41. 41. handling presence client.status(:away, quot;eatingquot;) client.presence_updates do |update| friend = update[0] presence = update[2] puts quot;#{friend.jid} is #{presence.status}quot; end
  42. 42. handling presence <presence from=quot;user@ex.comquot;> <show>away</show> <status>eating</status> </presence>
  43. 43. rosters • should ideally be handled by libraries • if not, at least aim for being able to fetch your roster using a library call
  44. 44. rosters Roster roster = connection.getRoster(); Collection<RosterEntry> entries = roster.getEntries(); for (RosterEntry entry : entries) { System.out.println(entry); }
  45. 45. process management • Very difficult to run Jabber clients from non-persistent connections • Run a persistent daemon that manages your Jabber connection
  46. 46. next steps
  47. 47. PubSub • A mechanism for Publishing and Subscribing to feeds • Like presence subscriptions, but for data
  48. 48. PubSub • Over-specified • Don't try to read the spec if you can avoid it • Thankfully, the concept is simple and the core implementation is easy
  49. 49. PubSub Subscribe <iq type='set' from='francisco@denmark.lit/barracks' to='example.com' id='sub1'> <pubsub xmlns='http://jabber.org/protocol/pubsub'> <subscribe node='http://example.com/updates' jid='francisco@denmark.lit/barracks'/> </pubsub> </iq>
  50. 50. PubSub Confirmation <iq type='result' from='example.com' to='francisco@denmark.lit/barracks' id='sub1'> <pubsub xmlns='http://jabber.org/protocol/pubsub'> <subscription node='http://example.com/updates' jid='francisco@denmark.lit/barracks' subscription='subscribed'/> </pubsub> </iq>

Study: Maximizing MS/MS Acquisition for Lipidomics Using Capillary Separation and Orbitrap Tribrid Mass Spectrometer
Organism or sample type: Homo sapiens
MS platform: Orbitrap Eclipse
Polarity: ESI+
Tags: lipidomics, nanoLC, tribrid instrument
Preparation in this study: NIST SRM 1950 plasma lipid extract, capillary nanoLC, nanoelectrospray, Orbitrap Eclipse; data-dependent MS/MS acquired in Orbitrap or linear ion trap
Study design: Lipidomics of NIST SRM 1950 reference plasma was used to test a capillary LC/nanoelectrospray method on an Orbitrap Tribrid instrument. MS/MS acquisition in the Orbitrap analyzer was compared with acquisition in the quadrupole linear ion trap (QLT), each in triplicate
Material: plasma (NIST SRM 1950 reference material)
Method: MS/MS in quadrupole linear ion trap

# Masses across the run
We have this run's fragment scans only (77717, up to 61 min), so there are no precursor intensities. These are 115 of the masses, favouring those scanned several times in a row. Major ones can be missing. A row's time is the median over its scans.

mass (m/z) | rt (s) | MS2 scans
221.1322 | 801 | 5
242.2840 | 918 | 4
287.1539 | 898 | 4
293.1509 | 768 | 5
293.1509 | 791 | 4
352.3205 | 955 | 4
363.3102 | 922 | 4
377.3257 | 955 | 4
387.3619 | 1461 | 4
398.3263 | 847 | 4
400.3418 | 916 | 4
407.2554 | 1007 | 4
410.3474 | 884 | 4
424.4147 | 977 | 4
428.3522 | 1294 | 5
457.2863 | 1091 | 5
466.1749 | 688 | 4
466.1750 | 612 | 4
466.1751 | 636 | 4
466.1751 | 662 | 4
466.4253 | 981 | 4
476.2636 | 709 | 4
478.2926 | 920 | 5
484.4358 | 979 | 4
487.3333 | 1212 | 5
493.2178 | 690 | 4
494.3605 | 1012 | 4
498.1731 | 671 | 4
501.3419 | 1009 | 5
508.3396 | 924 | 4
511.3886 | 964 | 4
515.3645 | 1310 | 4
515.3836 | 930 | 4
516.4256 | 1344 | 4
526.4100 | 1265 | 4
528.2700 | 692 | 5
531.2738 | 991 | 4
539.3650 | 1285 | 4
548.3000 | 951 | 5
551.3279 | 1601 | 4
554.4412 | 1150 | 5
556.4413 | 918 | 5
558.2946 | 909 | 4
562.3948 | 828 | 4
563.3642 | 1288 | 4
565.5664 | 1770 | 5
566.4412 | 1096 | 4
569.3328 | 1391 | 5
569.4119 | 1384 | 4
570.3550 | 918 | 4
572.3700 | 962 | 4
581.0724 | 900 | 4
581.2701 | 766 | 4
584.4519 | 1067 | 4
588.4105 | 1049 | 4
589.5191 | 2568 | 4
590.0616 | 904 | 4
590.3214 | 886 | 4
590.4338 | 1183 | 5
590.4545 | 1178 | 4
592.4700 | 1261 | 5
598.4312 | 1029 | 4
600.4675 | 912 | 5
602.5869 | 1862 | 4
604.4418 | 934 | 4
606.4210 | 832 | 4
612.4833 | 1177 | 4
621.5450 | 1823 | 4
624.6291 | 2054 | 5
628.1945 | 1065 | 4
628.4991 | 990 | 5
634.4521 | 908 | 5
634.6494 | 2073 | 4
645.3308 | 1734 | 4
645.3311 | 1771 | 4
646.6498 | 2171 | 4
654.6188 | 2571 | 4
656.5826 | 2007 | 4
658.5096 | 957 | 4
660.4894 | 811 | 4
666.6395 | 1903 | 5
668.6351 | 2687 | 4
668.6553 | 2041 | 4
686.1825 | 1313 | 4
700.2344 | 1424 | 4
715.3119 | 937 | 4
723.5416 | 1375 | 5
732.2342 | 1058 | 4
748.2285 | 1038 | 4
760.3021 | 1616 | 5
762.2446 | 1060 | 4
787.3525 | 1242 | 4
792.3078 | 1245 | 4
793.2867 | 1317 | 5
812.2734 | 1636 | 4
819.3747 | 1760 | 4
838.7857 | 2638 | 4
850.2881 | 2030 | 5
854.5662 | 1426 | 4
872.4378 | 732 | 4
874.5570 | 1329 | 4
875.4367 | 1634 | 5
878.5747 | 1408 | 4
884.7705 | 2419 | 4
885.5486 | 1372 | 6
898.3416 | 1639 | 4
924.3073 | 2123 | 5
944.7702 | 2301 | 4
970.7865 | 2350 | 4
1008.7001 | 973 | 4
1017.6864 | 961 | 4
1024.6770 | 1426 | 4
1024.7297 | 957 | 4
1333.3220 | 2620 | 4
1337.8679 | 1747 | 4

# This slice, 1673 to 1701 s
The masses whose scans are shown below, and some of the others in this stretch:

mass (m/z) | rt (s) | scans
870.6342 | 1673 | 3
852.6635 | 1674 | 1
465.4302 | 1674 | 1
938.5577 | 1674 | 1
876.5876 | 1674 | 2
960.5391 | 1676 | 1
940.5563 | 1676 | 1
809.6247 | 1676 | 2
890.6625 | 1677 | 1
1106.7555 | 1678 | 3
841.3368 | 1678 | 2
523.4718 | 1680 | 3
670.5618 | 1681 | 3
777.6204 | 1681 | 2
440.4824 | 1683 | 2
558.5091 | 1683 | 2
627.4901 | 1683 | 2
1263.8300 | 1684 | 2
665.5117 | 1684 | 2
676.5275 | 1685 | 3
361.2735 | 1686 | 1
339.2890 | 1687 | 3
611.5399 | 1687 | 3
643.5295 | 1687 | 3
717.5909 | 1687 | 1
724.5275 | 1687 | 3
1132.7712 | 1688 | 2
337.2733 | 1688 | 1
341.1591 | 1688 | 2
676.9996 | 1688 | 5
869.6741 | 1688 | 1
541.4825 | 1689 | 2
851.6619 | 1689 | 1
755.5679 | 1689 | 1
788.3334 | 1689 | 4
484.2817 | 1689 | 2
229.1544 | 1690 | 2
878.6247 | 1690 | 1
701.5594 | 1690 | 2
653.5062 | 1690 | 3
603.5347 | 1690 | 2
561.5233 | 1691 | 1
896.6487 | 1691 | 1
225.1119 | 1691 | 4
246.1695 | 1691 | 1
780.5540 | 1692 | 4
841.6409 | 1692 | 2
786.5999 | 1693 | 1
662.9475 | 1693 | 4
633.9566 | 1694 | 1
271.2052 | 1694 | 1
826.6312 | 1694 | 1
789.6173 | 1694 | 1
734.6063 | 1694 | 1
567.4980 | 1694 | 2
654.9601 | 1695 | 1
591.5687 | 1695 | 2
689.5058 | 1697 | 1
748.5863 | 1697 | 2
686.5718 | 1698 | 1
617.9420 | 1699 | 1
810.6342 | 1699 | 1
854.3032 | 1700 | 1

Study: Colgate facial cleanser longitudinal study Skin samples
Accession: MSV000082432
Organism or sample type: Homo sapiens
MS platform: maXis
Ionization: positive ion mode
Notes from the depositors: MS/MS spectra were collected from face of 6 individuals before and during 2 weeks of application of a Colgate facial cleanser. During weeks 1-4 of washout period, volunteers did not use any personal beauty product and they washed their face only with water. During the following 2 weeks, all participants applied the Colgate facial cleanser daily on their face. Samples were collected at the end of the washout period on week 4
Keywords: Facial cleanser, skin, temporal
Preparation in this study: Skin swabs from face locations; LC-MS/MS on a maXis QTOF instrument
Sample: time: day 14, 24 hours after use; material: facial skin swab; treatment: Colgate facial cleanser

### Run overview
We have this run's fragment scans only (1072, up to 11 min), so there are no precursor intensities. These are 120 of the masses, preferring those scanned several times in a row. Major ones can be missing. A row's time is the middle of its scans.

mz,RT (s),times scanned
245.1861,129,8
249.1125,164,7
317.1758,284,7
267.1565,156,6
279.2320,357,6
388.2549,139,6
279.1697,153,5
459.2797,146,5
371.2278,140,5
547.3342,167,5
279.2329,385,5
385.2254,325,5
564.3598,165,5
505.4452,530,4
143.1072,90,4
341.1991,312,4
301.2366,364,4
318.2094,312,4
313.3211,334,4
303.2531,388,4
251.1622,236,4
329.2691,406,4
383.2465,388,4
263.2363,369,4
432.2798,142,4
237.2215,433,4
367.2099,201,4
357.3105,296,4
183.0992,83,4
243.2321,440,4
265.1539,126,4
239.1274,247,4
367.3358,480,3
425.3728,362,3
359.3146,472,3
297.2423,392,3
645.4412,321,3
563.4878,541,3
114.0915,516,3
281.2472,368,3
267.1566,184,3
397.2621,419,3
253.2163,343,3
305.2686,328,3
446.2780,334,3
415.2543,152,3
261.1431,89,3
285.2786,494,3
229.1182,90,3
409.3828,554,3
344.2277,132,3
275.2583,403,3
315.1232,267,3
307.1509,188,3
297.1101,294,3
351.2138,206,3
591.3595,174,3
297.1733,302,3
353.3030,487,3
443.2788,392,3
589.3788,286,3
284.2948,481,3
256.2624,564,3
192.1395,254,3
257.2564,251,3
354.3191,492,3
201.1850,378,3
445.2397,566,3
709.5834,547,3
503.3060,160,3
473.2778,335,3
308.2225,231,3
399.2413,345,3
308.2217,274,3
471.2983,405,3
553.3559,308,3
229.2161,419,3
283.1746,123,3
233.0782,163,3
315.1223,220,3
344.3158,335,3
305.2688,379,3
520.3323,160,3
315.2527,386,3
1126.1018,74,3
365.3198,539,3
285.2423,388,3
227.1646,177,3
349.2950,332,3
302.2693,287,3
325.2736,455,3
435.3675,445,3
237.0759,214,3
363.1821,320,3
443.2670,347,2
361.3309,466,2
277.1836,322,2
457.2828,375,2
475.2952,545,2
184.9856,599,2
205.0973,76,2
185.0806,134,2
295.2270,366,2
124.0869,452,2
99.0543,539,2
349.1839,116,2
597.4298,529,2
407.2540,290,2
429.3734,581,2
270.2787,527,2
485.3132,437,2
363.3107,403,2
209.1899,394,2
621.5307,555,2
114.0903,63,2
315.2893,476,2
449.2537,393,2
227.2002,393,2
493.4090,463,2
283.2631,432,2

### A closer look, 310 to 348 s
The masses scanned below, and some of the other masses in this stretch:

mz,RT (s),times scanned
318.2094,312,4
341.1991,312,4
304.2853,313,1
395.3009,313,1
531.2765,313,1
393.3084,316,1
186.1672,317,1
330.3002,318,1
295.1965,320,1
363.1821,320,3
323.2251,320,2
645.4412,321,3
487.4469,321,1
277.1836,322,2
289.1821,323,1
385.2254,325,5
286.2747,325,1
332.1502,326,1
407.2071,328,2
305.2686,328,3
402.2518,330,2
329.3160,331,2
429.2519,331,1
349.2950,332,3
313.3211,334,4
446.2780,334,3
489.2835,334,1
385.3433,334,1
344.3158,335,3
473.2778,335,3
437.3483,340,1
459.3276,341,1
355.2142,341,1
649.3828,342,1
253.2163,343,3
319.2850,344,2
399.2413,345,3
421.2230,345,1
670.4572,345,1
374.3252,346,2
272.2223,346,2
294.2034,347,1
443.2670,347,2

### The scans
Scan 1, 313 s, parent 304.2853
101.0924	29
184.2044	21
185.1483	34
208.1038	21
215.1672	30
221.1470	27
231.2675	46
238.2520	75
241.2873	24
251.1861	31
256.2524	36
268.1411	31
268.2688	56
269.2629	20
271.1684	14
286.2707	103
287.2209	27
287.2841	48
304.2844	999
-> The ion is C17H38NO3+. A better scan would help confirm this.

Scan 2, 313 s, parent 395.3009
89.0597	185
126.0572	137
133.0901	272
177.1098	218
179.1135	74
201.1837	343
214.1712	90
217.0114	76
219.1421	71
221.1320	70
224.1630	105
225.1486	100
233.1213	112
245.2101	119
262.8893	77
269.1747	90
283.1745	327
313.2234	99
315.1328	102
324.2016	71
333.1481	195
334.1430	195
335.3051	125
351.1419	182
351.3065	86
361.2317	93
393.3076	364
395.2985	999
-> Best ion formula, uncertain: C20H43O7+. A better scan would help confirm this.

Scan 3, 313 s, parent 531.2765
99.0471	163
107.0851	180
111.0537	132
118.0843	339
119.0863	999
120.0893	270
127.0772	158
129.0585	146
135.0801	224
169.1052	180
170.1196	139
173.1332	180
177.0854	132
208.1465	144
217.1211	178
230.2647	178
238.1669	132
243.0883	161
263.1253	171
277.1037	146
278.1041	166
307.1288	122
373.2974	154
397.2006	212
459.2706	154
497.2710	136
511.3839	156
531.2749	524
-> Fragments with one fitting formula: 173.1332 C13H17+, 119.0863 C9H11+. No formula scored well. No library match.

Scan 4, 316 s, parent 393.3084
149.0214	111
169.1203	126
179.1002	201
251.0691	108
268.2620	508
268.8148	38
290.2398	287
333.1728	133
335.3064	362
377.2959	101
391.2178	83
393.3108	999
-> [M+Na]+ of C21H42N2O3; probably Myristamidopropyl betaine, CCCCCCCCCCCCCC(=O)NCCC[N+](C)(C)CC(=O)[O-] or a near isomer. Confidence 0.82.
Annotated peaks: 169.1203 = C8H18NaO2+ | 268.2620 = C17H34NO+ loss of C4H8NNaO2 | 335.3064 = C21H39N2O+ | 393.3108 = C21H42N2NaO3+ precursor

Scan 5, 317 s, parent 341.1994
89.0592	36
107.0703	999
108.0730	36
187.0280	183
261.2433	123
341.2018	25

51. 51. PubSub Messages <message from='example.com' to='francisco@denmark.lit/barracks' id='foo'> <body>blah</body> <event xmlns='http://jabber.org/protocol/pubsub#event'> <items node='http://twitter.com/xmpp'> <item id='http://twitter.com/blaine/statuses/324236243'> <entry>...</entry> </item> </items> </event> </message>
  52. 52. PubSub Unsubscribe <iq type='set' from='francisco@denmark.lit/barracks' to='example.com' id='unsub1'> <pubsub xmlns='http://jabber.org/protocol/pubsub'> <unsubscribe node='http://example.com/xmpp' jid='francisco@denmark.lit'/> </pubsub> </iq>
  53. 53. PubSub Confirmation <iq type='result' from='example.com' to='francisco@denmark.lit/barracks' id='unsub1'/>
  54. 54. PEP • Personal Eventing via PubSub • You can think of it as exactly the same as regular PubSub, except the node becomes relative to a user (full JID)